What the current refugee crisis shows me more than anything is that there are a lot of small people in a big world. On the one hand individuals and families fleeing from war and terror, reliant on their own wits, at the mercy of people smugglers and dependant on the hospitality (or not) of others. On the other hand the residents of safe countries, some as in Germany and Iceland opening their homes in hospitality, others as in Britain either frustrated by a feeling of helplessness or scared that offering refuge to the displaced will harm their own circumstances or even endanger their country.
The UK government remained true to form maintaining its tough, “difficult decisions” stance and re-emphasising its UKIP inspired immigration policy while the tabloids orchestrated hostility with their inaccurate, self-serving headlines. As a cynical lefty I can’t help wondering whether the media barons were manipulating the refugee crisis to stoke anti-left and anti EU sentiment (because it suited their interests and, just simply, because they could!).
Their carefully chosen language denied the fate of the victims: “migrants” not “refugees”, suggesting an element of choice in their decision to leave home; economic migrants implying a motive of financial gain, if not outright greed. In true hard-right terms, these people were portrayed as entirely responsible for their own fate.
To re-enforce this line, the convention of country of first arrival was cited: these people can’t be refugees once they leave the first safe country and they must be coming to Britain for the free ride on our wonderful benefits. Cynical lefty – i.e. me – thinks that this might be the right wing press taking another opportunity to make out that the benefit system allows people to live a life of idle luxury, is more generous to migrants than to natives (not true), and so ease the way for their Establishment mates in government – those really to blame for the struggles of the poorest in our society – to find additional scapegoats and cut benefits even further while claiming to defend British values.
So in the world according to the tabloids it is rational to say: keep these swarms of opportunistic, economic migrants out. Fight them on the beaches etc. (And conversely irrational to propose otherwise). So Billy below was in good company with certain Fleet Street editors.
The many small, foreign people are a faceless, unknown and depersonalised. Our reaction and the orchestrated xenophobia relies on the fear of the unknown, the anonymous magnitude, a scale that cannot be understood but only feared. The small people, the individual lives are lost in the crowd.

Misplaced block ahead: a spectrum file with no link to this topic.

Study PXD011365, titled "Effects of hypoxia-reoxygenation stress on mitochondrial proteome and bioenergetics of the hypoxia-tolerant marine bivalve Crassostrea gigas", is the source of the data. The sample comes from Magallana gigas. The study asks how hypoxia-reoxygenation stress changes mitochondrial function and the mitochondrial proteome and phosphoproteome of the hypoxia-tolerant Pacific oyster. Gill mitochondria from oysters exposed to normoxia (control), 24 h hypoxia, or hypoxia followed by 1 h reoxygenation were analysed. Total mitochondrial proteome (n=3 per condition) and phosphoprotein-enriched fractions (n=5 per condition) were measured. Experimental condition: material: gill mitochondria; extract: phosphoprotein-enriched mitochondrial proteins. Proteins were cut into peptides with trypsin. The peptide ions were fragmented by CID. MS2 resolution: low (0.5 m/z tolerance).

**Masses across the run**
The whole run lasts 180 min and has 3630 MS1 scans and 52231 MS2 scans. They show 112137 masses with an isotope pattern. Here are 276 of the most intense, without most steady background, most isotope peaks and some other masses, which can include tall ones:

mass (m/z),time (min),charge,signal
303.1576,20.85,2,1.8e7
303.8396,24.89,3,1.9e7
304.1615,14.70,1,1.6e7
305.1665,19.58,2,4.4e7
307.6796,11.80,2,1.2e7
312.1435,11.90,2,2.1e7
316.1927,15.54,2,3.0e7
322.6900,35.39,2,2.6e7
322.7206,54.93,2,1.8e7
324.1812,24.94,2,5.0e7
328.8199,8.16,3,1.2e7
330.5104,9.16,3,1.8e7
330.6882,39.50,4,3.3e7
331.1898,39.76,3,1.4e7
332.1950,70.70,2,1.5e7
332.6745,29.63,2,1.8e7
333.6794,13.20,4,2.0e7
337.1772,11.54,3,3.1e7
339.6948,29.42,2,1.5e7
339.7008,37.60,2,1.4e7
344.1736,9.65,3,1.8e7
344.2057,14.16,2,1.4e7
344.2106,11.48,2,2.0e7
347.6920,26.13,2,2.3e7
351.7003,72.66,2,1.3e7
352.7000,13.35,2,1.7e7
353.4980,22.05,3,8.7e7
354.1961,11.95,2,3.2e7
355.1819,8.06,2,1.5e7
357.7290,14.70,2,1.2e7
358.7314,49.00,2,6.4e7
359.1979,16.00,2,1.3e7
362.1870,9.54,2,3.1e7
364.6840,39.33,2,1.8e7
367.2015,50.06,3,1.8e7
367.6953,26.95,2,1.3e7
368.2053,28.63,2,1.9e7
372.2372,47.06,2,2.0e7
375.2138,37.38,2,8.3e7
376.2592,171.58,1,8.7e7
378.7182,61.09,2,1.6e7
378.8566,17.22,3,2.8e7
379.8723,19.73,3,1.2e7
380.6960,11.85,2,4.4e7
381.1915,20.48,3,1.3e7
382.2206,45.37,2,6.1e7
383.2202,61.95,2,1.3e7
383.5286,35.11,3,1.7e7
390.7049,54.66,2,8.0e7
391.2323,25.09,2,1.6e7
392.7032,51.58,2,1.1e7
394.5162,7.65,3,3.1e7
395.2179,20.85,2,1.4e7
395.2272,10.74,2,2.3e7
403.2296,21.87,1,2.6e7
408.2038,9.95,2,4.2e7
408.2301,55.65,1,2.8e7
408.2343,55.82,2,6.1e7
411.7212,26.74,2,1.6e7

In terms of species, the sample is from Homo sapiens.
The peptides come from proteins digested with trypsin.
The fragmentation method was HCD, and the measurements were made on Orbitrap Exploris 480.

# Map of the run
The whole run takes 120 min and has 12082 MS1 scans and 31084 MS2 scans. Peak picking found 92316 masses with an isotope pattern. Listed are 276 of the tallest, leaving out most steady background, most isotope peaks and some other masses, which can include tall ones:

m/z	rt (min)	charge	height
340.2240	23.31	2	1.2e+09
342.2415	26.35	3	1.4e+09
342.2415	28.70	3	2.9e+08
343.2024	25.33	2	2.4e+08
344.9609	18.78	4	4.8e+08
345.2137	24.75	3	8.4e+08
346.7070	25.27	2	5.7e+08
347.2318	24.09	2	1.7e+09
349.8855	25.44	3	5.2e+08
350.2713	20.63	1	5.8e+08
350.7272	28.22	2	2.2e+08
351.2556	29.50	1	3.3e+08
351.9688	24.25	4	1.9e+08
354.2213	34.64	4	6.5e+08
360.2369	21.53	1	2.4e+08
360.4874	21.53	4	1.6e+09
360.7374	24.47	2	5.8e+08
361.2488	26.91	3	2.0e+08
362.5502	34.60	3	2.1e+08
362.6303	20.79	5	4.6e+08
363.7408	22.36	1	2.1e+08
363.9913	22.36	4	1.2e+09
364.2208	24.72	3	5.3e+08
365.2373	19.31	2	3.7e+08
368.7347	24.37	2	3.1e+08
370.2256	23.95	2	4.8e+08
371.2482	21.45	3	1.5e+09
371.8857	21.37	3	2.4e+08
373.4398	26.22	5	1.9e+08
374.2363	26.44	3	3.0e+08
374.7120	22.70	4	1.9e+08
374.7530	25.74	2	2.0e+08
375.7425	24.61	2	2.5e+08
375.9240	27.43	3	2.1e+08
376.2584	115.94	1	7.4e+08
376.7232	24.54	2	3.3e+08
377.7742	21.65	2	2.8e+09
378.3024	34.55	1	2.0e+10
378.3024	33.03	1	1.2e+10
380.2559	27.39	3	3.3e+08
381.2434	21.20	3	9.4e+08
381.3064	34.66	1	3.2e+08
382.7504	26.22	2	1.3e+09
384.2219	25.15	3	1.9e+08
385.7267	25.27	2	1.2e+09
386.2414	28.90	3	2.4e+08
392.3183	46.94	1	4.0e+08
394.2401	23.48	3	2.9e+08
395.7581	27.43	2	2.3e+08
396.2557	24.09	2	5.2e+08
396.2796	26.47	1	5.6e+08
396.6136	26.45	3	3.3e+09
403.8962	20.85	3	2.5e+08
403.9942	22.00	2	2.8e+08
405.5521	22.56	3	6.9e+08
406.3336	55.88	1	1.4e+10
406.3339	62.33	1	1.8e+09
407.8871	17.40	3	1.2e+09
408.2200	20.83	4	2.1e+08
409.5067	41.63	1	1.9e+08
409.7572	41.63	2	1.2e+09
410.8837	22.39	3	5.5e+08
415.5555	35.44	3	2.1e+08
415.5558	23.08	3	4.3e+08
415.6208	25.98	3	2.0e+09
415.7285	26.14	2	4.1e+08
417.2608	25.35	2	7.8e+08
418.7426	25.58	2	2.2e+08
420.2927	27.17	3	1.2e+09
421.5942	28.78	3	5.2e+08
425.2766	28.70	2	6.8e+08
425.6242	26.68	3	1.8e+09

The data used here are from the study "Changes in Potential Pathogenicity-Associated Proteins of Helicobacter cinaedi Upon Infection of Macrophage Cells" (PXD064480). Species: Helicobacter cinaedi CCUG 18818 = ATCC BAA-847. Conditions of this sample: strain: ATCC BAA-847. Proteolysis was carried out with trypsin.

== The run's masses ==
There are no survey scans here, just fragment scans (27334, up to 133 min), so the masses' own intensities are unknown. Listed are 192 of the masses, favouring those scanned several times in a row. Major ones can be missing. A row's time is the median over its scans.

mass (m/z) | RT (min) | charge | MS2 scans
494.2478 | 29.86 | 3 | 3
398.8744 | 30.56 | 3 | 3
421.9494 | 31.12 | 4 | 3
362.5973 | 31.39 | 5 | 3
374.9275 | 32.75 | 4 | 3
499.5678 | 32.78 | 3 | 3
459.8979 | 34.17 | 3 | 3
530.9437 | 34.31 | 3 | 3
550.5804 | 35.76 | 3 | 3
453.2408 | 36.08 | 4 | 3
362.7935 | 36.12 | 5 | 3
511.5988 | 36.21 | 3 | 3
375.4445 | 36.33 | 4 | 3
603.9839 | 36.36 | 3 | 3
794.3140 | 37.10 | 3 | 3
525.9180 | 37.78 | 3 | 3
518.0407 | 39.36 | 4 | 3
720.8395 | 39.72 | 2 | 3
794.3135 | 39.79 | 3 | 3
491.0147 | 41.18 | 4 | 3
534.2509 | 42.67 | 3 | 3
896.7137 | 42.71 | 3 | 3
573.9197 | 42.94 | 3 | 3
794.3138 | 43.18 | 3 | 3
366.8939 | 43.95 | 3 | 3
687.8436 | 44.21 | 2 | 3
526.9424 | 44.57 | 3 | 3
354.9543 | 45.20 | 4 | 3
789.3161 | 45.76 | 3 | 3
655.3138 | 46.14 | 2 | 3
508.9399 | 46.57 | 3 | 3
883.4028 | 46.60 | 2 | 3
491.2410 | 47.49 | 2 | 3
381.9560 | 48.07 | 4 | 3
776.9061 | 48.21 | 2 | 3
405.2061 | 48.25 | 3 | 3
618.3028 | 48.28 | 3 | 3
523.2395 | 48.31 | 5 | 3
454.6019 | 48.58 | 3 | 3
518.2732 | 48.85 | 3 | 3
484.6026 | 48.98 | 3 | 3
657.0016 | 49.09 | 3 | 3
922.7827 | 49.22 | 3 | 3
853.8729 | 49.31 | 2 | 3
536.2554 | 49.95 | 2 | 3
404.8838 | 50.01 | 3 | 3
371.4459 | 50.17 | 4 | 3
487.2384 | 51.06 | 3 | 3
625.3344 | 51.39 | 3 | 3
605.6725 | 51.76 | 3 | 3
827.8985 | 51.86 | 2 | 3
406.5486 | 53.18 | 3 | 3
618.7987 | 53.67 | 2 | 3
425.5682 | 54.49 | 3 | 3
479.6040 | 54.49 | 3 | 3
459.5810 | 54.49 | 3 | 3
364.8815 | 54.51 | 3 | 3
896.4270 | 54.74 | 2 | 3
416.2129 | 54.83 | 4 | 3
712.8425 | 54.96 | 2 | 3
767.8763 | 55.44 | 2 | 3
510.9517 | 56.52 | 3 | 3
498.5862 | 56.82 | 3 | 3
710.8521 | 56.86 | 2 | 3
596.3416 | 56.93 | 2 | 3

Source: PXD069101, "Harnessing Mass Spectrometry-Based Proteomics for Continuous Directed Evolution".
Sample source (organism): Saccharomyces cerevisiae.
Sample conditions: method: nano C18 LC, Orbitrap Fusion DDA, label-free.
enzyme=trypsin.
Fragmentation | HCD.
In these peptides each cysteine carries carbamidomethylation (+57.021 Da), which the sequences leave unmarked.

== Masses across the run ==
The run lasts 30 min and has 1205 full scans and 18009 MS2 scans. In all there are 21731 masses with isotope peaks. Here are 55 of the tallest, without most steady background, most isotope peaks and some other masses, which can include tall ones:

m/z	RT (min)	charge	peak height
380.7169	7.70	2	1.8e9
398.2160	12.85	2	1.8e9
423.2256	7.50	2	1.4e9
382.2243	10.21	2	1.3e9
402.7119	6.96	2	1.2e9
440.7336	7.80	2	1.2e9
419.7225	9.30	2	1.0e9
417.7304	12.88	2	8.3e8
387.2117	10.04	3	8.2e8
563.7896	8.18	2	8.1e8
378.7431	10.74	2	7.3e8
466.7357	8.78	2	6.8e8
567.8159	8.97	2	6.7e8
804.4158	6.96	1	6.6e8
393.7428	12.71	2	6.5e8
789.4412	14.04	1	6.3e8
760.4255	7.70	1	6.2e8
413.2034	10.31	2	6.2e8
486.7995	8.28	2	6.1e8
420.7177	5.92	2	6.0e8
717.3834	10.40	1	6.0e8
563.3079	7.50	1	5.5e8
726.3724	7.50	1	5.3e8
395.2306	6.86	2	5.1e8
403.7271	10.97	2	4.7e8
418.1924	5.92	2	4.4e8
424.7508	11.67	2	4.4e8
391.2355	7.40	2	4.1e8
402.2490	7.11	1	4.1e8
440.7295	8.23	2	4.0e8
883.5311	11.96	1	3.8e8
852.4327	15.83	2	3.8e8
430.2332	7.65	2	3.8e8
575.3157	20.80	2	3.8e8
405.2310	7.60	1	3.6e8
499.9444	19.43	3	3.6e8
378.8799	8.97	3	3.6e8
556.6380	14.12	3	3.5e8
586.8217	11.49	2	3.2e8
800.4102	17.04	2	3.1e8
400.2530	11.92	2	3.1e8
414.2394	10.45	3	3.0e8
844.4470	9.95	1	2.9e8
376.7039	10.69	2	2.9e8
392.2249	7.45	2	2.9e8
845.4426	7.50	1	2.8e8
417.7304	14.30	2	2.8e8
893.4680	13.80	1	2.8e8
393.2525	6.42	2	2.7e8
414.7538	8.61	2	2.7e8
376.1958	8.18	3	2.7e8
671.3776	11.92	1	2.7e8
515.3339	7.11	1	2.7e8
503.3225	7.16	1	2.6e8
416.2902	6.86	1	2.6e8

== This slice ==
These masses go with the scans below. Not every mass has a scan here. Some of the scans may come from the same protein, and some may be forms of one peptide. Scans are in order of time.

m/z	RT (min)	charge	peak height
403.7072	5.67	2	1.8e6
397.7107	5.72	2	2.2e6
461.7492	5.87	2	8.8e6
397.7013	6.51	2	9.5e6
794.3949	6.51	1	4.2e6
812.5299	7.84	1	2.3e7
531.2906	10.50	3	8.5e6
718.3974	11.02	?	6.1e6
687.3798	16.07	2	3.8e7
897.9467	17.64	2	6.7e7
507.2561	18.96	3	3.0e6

And then there was the picture of the little boy on the beach. Representing refugee children, nameless and faceless no more. The previously silent majority spoke out, the tabloids presumably not wanting to appear heartless and inhuman, oblivious to their obvious hypocrisy changed their tune. The Government altered tack, sensing the mood had changed, and is starting to show a softer more welcoming and humanitarian face of Britain. A glimpse of a real person, a cute three year old, a bereaved father; a human scale and personal tragedy that ordinary people could understand cracked the emotional shield of anonymity. On the ground nothing had really changed, but our recognition of suffering on a human scale made all the difference and popular opinion turned towards those who all along had been attempting to mobilise support.
But even this human scale view is not enough to convince everyone. I did see some comments claiming that because pictures of the little boy’s family showed them as well fed and clothed they couldn’t be legitimate refugees, but to my mind it shows the opposite: even relatively well off, comfortable and successful people can be forced to flee their homes in search of safety. Wealth, social status and qualifications do not protect people from oppression, war or persecution and most refugees hope they will be able to return home one day.
But then I am a one of the “lefty bleeding hearts” commented upon by Lisa in response to a Facebook post by Billy.
And yes, I would do those things Lisa exhorts me and my sort to do, and many others have also volunteered. I would do it because of shared humanity, as part of the world community and because in this day and age we are all more interdependent and closely linked. I have been to Syria and seen that, even as the west feared the Syrian regime and saw it as a hot bed of terrorism, the typical citizen was warm, welcoming and friendly and no different from people anywhere else. It is sad and disturbing that she thinks refugee children given help in the UK will grow up to be her children’s enemies rather than ambassadors for a country that saved them.
I leave the last word to Tat Wa Lay of Ho Chi Minh City Vietnam who perfectly hits the mark of how I would like British people to be recognised across the world.